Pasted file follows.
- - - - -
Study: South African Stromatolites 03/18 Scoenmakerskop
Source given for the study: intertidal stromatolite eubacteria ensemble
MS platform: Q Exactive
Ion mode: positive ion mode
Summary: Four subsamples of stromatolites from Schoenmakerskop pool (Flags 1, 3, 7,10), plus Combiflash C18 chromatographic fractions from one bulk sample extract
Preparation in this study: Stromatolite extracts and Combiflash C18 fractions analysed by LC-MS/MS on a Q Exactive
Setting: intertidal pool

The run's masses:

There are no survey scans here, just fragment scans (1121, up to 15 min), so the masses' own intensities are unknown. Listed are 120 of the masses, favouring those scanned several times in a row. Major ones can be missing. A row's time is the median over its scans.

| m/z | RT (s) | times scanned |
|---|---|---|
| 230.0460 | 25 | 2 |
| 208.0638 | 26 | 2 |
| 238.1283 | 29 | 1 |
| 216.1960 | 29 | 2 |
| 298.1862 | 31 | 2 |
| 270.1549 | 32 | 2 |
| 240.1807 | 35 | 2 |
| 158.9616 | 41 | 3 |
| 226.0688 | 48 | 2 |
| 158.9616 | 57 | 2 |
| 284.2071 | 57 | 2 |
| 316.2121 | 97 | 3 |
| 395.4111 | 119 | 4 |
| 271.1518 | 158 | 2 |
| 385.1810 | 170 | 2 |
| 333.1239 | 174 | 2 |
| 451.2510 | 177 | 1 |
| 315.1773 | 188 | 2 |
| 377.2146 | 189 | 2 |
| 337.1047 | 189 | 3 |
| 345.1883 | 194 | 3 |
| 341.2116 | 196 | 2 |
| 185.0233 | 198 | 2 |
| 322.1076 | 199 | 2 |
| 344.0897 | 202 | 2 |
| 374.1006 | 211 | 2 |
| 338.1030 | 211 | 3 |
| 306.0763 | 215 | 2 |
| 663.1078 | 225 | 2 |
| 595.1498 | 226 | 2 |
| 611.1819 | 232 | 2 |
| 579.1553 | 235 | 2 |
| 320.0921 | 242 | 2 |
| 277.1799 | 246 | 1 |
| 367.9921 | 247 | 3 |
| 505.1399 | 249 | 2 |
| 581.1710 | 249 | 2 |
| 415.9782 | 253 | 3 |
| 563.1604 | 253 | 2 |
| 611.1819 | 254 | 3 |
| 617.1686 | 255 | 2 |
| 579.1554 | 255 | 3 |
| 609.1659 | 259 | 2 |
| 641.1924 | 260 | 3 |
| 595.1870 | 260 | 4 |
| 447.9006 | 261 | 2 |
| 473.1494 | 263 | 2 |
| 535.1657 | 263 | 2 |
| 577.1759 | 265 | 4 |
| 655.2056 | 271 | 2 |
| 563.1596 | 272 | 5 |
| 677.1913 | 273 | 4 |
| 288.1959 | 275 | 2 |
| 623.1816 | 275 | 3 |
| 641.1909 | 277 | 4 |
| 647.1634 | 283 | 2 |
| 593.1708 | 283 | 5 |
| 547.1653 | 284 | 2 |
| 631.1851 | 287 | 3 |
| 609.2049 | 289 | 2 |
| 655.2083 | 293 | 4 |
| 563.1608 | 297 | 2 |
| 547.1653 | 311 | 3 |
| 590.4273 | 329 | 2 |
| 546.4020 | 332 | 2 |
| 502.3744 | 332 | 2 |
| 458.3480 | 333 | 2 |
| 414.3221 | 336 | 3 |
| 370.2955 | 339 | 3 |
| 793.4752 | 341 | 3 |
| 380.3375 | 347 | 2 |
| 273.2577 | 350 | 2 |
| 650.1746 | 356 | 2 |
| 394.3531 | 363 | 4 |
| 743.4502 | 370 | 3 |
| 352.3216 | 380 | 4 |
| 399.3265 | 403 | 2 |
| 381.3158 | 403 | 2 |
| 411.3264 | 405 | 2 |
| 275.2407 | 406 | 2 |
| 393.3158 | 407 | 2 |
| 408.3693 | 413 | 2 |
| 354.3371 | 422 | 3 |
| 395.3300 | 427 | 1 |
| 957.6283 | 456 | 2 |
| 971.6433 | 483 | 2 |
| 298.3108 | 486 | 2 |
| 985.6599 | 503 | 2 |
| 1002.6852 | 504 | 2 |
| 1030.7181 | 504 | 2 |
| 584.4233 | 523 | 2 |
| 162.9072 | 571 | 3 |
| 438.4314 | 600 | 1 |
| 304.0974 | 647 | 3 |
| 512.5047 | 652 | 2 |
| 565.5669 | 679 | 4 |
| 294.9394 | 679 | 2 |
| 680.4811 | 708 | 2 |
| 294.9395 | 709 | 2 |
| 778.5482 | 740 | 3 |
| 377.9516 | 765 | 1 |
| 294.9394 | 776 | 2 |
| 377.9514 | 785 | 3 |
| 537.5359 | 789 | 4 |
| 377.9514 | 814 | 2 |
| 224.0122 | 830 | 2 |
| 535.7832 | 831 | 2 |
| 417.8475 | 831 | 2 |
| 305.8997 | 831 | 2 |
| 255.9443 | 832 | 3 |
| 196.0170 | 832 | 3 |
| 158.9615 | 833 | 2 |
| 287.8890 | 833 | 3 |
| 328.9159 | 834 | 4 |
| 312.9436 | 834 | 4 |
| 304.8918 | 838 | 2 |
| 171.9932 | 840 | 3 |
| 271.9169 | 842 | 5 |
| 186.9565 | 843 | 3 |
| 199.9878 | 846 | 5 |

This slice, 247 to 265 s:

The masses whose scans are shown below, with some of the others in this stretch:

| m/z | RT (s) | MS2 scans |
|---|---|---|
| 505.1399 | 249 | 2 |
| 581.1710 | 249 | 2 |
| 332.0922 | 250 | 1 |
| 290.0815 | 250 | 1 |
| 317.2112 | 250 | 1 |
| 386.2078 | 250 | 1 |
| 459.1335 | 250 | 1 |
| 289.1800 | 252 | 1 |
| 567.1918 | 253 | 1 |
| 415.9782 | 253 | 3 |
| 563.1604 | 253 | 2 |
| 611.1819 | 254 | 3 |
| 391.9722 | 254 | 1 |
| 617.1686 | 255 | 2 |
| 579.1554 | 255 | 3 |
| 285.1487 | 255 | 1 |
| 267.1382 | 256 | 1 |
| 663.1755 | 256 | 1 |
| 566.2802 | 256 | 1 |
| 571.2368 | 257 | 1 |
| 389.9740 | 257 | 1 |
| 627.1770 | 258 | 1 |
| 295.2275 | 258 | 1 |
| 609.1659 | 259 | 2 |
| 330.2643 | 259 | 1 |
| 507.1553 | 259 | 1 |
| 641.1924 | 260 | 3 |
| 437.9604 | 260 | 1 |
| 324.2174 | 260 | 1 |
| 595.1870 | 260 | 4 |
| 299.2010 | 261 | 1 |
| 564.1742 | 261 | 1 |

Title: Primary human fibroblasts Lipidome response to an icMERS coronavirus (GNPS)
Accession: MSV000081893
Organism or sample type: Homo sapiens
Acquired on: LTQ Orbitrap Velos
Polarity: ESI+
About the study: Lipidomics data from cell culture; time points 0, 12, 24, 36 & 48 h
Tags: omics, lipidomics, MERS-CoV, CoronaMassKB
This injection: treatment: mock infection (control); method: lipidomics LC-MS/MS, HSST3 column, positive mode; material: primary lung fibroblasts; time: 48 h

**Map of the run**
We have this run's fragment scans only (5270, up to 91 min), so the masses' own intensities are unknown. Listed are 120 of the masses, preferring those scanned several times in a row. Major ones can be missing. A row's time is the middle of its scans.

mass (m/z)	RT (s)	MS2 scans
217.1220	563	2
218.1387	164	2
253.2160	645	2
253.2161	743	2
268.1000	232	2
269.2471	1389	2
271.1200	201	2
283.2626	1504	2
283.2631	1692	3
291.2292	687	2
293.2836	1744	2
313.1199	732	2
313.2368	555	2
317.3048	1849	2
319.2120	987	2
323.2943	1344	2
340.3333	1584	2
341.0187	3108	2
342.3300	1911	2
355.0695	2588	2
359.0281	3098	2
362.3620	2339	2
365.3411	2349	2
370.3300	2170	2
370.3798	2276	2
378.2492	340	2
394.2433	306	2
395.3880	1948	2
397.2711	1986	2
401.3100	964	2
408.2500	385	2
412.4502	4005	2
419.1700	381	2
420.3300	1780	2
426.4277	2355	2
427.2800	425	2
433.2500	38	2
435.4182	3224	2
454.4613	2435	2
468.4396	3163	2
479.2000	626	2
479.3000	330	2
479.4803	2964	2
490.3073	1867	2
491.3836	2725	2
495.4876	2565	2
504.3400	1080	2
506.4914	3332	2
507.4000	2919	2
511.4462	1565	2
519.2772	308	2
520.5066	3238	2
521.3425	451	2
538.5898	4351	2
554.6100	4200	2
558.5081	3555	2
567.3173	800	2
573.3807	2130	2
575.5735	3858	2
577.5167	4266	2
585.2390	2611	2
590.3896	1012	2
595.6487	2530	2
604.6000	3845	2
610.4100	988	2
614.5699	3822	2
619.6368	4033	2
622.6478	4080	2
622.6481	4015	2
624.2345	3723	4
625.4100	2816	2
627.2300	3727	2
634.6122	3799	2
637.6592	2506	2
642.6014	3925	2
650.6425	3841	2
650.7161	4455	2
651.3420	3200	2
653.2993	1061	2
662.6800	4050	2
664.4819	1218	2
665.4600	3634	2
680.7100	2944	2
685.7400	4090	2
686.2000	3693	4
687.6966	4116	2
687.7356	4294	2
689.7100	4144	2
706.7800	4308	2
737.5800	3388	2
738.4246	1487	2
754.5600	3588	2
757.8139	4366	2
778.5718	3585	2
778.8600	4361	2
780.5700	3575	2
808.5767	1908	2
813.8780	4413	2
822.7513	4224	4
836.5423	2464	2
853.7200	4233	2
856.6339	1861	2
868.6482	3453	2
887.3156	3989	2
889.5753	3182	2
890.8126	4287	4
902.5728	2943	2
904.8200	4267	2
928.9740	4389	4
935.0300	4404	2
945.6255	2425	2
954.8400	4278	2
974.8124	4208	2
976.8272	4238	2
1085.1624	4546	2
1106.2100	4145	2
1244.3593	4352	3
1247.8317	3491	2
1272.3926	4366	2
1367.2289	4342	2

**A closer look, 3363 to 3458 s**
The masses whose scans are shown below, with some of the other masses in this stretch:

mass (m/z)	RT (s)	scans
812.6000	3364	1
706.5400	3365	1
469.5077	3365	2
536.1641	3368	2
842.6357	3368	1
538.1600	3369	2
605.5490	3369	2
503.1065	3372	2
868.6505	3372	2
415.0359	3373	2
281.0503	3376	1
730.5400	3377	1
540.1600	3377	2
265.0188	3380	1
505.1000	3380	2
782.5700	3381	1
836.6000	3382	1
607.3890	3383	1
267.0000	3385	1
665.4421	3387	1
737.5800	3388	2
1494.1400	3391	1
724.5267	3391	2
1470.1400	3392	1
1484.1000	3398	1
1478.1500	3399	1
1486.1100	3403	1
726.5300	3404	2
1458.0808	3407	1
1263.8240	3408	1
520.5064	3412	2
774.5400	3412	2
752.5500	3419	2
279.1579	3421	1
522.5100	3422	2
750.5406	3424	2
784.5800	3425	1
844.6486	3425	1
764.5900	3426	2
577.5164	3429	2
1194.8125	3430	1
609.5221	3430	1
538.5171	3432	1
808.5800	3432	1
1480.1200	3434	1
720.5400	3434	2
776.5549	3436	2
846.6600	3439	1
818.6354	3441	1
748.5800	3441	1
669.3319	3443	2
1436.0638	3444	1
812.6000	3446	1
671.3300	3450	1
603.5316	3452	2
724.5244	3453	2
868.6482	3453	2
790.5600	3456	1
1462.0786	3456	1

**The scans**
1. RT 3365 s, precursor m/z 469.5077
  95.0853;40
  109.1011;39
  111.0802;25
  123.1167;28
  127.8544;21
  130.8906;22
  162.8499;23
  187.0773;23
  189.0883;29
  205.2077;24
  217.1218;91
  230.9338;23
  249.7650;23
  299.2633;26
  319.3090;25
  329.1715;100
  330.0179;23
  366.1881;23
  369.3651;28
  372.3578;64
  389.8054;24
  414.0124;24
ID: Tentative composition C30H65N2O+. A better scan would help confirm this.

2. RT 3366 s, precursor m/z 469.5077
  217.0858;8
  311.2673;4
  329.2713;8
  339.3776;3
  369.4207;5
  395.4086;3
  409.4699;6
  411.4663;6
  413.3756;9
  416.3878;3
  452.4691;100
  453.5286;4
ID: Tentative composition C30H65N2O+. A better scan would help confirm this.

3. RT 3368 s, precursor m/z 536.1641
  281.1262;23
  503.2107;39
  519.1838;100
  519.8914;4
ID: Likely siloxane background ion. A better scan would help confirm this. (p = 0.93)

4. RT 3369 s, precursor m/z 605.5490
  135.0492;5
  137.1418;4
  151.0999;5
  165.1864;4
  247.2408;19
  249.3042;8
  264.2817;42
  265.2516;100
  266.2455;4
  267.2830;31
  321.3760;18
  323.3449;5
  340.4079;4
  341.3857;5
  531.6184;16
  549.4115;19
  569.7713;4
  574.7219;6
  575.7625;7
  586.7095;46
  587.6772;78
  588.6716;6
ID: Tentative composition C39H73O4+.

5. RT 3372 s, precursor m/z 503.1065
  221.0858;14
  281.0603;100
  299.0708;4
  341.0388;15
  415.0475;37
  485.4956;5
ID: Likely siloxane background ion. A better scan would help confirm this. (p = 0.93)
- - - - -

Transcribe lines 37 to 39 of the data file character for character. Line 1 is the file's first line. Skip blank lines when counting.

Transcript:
| 374.1006 | 211 | 2 |
| 338.1030 | 211 | 3 |
| 306.0763 | 215 | 2 |